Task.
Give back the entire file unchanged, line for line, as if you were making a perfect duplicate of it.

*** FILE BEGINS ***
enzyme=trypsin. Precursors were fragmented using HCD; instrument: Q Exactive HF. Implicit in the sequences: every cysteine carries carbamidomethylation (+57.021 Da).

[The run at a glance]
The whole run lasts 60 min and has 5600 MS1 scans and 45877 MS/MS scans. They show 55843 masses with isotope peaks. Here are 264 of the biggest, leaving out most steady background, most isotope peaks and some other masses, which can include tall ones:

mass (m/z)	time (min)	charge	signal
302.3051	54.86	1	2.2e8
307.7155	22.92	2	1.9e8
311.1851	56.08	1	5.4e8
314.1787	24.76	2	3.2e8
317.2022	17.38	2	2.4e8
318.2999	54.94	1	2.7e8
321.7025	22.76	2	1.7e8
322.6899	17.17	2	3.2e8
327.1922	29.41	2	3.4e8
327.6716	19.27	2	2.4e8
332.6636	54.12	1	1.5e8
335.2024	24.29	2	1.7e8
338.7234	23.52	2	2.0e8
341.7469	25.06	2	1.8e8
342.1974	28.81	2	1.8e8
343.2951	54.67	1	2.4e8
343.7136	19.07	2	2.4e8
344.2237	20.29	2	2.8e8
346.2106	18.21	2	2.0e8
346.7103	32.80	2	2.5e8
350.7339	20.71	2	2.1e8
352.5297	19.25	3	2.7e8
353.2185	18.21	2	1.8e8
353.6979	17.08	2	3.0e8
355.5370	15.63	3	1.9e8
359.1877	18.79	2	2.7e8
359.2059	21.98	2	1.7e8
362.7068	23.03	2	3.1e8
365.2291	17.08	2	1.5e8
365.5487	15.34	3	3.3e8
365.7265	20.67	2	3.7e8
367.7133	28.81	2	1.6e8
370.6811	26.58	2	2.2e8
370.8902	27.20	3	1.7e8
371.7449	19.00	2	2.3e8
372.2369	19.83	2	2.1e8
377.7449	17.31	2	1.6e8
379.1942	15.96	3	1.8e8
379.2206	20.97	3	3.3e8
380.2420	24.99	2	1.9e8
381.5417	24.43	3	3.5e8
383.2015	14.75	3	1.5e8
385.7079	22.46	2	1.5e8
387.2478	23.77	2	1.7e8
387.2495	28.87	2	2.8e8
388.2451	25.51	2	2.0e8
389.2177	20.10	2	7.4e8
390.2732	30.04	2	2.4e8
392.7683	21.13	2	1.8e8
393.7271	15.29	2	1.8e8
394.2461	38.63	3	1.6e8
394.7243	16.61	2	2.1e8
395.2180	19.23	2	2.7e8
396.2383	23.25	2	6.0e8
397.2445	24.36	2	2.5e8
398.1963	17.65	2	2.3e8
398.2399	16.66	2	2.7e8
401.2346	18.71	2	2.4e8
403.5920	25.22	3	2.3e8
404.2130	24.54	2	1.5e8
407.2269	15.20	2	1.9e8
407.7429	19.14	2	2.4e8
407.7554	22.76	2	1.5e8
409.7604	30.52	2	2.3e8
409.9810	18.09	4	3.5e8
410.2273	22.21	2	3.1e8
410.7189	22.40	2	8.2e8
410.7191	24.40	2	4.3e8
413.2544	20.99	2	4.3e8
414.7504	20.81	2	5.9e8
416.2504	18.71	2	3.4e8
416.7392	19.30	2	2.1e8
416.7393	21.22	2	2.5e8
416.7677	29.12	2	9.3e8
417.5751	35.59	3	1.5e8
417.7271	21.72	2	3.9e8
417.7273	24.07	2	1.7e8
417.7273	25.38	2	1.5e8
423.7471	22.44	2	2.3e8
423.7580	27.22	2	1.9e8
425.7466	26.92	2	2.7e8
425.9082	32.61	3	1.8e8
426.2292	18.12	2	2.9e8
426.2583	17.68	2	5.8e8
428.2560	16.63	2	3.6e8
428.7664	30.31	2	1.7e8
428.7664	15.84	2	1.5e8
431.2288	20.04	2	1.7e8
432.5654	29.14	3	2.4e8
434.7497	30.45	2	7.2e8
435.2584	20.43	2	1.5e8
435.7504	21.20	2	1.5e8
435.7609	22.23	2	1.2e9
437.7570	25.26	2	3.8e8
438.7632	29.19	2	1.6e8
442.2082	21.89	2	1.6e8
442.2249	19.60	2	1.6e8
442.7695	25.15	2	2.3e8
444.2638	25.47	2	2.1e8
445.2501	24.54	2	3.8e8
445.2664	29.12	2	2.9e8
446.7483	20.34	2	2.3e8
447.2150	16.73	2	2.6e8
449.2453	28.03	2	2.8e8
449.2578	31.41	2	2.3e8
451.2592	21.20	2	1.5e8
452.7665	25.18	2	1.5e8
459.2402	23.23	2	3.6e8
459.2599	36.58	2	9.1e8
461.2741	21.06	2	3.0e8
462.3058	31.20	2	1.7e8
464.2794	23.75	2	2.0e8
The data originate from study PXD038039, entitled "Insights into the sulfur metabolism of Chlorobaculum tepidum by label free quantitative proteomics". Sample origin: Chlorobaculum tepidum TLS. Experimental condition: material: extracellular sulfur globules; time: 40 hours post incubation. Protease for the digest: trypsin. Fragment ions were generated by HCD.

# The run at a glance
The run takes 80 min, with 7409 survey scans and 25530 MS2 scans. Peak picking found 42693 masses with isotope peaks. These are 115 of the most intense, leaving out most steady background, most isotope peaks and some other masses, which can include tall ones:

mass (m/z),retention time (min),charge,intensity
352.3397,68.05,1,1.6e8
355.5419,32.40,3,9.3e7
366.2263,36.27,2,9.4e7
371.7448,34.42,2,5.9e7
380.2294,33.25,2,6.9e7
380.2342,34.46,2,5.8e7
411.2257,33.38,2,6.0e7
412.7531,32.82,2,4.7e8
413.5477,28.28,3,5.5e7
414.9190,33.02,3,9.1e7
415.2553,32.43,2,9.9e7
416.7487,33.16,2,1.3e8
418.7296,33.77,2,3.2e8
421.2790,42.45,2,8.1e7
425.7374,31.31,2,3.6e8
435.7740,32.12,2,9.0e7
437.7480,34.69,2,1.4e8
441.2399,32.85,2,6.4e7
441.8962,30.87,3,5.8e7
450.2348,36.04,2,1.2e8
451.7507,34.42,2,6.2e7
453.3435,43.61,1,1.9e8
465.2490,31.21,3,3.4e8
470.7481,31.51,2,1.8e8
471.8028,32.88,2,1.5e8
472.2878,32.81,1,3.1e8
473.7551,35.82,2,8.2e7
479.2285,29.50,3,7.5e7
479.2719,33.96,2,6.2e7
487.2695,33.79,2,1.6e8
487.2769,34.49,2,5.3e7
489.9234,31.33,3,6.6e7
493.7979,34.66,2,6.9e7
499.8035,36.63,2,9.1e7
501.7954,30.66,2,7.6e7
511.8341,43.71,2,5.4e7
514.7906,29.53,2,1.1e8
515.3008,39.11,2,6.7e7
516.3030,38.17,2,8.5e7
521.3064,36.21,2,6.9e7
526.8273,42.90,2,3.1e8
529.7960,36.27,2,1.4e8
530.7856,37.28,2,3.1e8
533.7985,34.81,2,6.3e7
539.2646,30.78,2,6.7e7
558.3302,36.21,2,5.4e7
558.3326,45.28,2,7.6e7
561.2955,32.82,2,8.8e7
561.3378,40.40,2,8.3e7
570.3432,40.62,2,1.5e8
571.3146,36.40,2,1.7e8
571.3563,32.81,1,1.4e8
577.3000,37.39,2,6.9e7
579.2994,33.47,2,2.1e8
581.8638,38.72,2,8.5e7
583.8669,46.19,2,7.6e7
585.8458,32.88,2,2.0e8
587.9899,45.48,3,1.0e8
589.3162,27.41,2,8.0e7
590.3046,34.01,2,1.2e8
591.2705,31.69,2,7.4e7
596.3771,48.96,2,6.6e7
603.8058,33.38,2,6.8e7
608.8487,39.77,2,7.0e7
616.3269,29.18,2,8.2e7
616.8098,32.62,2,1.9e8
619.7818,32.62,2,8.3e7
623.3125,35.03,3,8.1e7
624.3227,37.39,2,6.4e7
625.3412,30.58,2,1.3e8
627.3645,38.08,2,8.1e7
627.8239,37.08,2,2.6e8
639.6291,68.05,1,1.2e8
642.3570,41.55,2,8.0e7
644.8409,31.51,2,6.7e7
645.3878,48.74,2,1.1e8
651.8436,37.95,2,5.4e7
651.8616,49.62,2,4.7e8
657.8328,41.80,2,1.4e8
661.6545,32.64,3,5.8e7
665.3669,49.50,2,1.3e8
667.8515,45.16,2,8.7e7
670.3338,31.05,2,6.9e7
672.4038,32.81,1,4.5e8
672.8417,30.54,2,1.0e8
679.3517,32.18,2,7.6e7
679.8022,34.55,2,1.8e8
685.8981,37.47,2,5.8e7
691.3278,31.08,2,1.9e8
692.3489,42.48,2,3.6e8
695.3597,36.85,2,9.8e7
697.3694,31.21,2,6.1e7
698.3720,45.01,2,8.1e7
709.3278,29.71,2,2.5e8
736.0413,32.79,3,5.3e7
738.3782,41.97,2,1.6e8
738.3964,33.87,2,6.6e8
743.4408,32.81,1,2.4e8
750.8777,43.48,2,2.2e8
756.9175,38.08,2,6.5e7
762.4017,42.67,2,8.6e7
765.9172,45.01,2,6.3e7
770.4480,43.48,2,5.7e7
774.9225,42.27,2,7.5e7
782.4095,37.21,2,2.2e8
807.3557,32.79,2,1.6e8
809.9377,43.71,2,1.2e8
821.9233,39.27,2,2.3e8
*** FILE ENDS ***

enzyme=trypsin. Precursors were fragmented using HCD; instrument: Q Exactive HF. Implicit in the sequences: every cysteine carries carbamidomethylation (+57.021 Da).

[The run at a glance]
The whole run lasts 60 min and has 5600 MS1 scans and 45877 MS/MS scans. They show 55843 masses with isotope peaks. Here are 264 of the biggest, leaving out most steady background, most isotope peaks and some other masses, which can include tall ones:

mass (m/z)	time (min)	charge	signal
302.3051	54.86	1	2.2e8
307.7155	22.92	2	1.9e8
311.1851	56.08	1	5.4e8
314.1787	24.76	2	3.2e8
317.2022	17.38	2	2.4e8
318.2999	54.94	1	2.7e8
321.7025	22.76	2	1.7e8
322.6899	17.17	2	3.2e8
327.1922	29.41	2	3.4e8
327.6716	19.27	2	2.4e8
332.6636	54.12	1	1.5e8
335.2024	24.29	2	1.7e8
338.7234	23.52	2	2.0e8
341.7469	25.06	2	1.8e8
342.1974	28.81	2	1.8e8
343.2951	54.67	1	2.4e8
343.7136	19.07	2	2.4e8
344.2237	20.29	2	2.8e8
346.2106	18.21	2	2.0e8
346.7103	32.80	2	2.5e8
350.7339	20.71	2	2.1e8
352.5297	19.25	3	2.7e8
353.2185	18.21	2	1.8e8
353.6979	17.08	2	3.0e8
355.5370	15.63	3	1.9e8
359.1877	18.79	2	2.7e8
359.2059	21.98	2	1.7e8
362.7068	23.03	2	3.1e8
365.2291	17.08	2	1.5e8
365.5487	15.34	3	3.3e8
365.7265	20.67	2	3.7e8
367.7133	28.81	2	1.6e8
370.6811	26.58	2	2.2e8
370.8902	27.20	3	1.7e8
371.7449	19.00	2	2.3e8
372.2369	19.83	2	2.1e8
377.7449	17.31	2	1.6e8
379.1942	15.96	3	1.8e8
379.2206	20.97	3	3.3e8
380.2420	24.99	2	1.9e8
381.5417	24.43	3	3.5e8
383.2015	14.75	3	1.5e8
385.7079	22.46	2	1.5e8
387.2478	23.77	2	1.7e8
387.2495	28.87	2	2.8e8
388.2451	25.51	2	2.0e8
389.2177	20.10	2	7.4e8
390.2732	30.04	2	2.4e8
392.7683	21.13	2	1.8e8
393.7271	15.29	2	1.8e8
394.2461	38.63	3	1.6e8
394.7243	16.61	2	2.1e8
395.2180	19.23	2	2.7e8
396.2383	23.25	2	6.0e8
397.2445	24.36	2	2.5e8
398.1963	17.65	2	2.3e8
398.2399	16.66	2	2.7e8
401.2346	18.71	2	2.4e8
403.5920	25.22	3	2.3e8
404.2130	24.54	2	1.5e8
407.2269	15.20	2	1.9e8
407.7429	19.14	2	2.4e8
407.7554	22.76	2	1.5e8
409.7604	30.52	2	2.3e8
409.9810	18.09	4	3.5e8
410.2273	22.21	2	3.1e8
410.7189	22.40	2	8.2e8
410.7191	24.40	2	4.3e8
413.2544	20.99	2	4.3e8
414.7504	20.81	2	5.9e8
416.2504	18.71	2	3.4e8
416.7392	19.30	2	2.1e8
416.7393	21.22	2	2.5e8
416.7677	29.12	2	9.3e8
417.5751	35.59	3	1.5e8
417.7271	21.72	2	3.9e8
417.7273	24.07	2	1.7e8
417.7273	25.38	2	1.5e8
423.7471	22.44	2	2.3e8
423.7580	27.22	2	1.9e8
425.7466	26.92	2	2.7e8
425.9082	32.61	3	1.8e8
426.2292	18.12	2	2.9e8
426.2583	17.68	2	5.8e8
428.2560	16.63	2	3.6e8
428.7664	30.31	2	1.7e8
428.7664	15.84	2	1.5e8
431.2288	20.04	2	1.7e8
432.5654	29.14	3	2.4e8
434.7497	30.45	2	7.2e8
435.2584	20.43	2	1.5e8
435.7504	21.20	2	1.5e8
435.7609	22.23	2	1.2e9
437.7570	25.26	2	3.8e8
438.7632	29.19	2	1.6e8
442.2082	21.89	2	1.6e8
442.2249	19.60	2	1.6e8
442.7695	25.15	2	2.3e8
444.2638	25.47	2	2.1e8
445.2501	24.54	2	3.8e8
445.2664	29.12	2	2.9e8
446.7483	20.34	2	2.3e8
447.2150	16.73	2	2.6e8
449.2453	28.03	2	2.8e8
449.2578	31.41	2	2.3e8
451.2592	21.20	2	1.5e8
452.7665	25.18	2	1.5e8
459.2402	23.23	2	3.6e8
459.2599	36.58	2	9.1e8
461.2741	21.06	2	3.0e8
462.3058	31.20	2	1.7e8
464.2794	23.75	2	2.0e8
The data originate from study PXD038039, entitled "Insights into the sulfur metabolism of Chlorobaculum tepidum by label free quantitative proteomics". Sample origin: Chlorobaculum tepidum TLS. Experimental condition: material: extracellular sulfur globules; time: 40 hours post incubation. Protease for the digest: trypsin. Fragment ions were generated by HCD.

# The run at a glance
The run takes 80 min, with 7409 survey scans and 25530 MS2 scans. Peak picking found 42693 masses with isotope peaks. These are 115 of the most intense, leaving out most steady background, most isotope peaks and some other masses, which can include tall ones:

mass (m/z),retention time (min),charge,intensity
352.3397,68.05,1,1.6e8
355.5419,32.40,3,9.3e7
366.2263,36.27,2,9.4e7
371.7448,34.42,2,5.9e7
380.2294,33.25,2,6.9e7
380.2342,34.46,2,5.8e7
411.2257,33.38,2,6.0e7
412.7531,32.82,2,4.7e8
413.5477,28.28,3,5.5e7
414.9190,33.02,3,9.1e7
415.2553,32.43,2,9.9e7
416.7487,33.16,2,1.3e8
418.7296,33.77,2,3.2e8
421.2790,42.45,2,8.1e7
425.7374,31.31,2,3.6e8
435.7740,32.12,2,9.0e7
437.7480,34.69,2,1.4e8
441.2399,32.85,2,6.4e7
441.8962,30.87,3,5.8e7
450.2348,36.04,2,1.2e8
451.7507,34.42,2,6.2e7
453.3435,43.61,1,1.9e8
465.2490,31.21,3,3.4e8
470.7481,31.51,2,1.8e8
471.8028,32.88,2,1.5e8
472.2878,32.81,1,3.1e8
473.7551,35.82,2,8.2e7
479.2285,29.50,3,7.5e7
479.2719,33.96,2,6.2e7
487.2695,33.79,2,1.6e8
487.2769,34.49,2,5.3e7
489.9234,31.33,3,6.6e7
493.7979,34.66,2,6.9e7
499.8035,36.63,2,9.1e7
501.7954,30.66,2,7.6e7
511.8341,43.71,2,5.4e7
514.7906,29.53,2,1.1e8
515.3008,39.11,2,6.7e7
516.3030,38.17,2,8.5e7
521.3064,36.21,2,6.9e7
526.8273,42.90,2,3.1e8
529.7960,36.27,2,1.4e8
530.7856,37.28,2,3.1e8
533.7985,34.81,2,6.3e7
539.2646,30.78,2,6.7e7
558.3302,36.21,2,5.4e7
558.3326,45.28,2,7.6e7
561.2955,32.82,2,8.8e7
561.3378,40.40,2,8.3e7
570.3432,40.62,2,1.5e8
571.3146,36.40,2,1.7e8
571.3563,32.81,1,1.4e8
577.3000,37.39,2,6.9e7
579.2994,33.47,2,2.1e8
581.8638,38.72,2,8.5e7
583.8669,46.19,2,7.6e7
585.8458,32.88,2,2.0e8
587.9899,45.48,3,1.0e8
589.3162,27.41,2,8.0e7
590.3046,34.01,2,1.2e8
591.2705,31.69,2,7.4e7
596.3771,48.96,2,6.6e7
603.8058,33.38,2,6.8e7
608.8487,39.77,2,7.0e7
616.3269,29.18,2,8.2e7
616.8098,32.62,2,1.9e8
619.7818,32.62,2,8.3e7
623.3125,35.03,3,8.1e7
624.3227,37.39,2,6.4e7
625.3412,30.58,2,1.3e8
627.3645,38.08,2,8.1e7
627.8239,37.08,2,2.6e8
639.6291,68.05,1,1.2e8
642.3570,41.55,2,8.0e7
644.8409,31.51,2,6.7e7
645.3878,48.74,2,1.1e8
651.8436,37.95,2,5.4e7
651.8616,49.62,2,4.7e8
657.8328,41.80,2,1.4e8
661.6545,32.64,3,5.8e7
665.3669,49.50,2,1.3e8
667.8515,45.16,2,8.7e7
670.3338,31.05,2,6.9e7
672.4038,32.81,1,4.5e8
672.8417,30.54,2,1.0e8
679.3517,32.18,2,7.6e7
679.8022,34.55,2,1.8e8
685.8981,37.47,2,5.8e7
691.3278,31.08,2,1.9e8
692.3489,42.48,2,3.6e8
695.3597,36.85,2,9.8e7
697.3694,31.21,2,6.1e7
698.3720,45.01,2,8.1e7
709.3278,29.71,2,2.5e8
736.0413,32.79,3,5.3e7
738.3782,41.97,2,1.6e8
738.3964,33.87,2,6.6e8
743.4408,32.81,1,2.4e8
750.8777,43.48,2,2.2e8
756.9175,38.08,2,6.5e7
762.4017,42.67,2,8.6e7
765.9172,45.01,2,6.3e7
770.4480,43.48,2,5.7e7
774.9225,42.27,2,7.5e7
782.4095,37.21,2,2.2e8
807.3557,32.79,2,1.6e8
809.9377,43.71,2,1.2e8
821.9233,39.27,2,2.3e8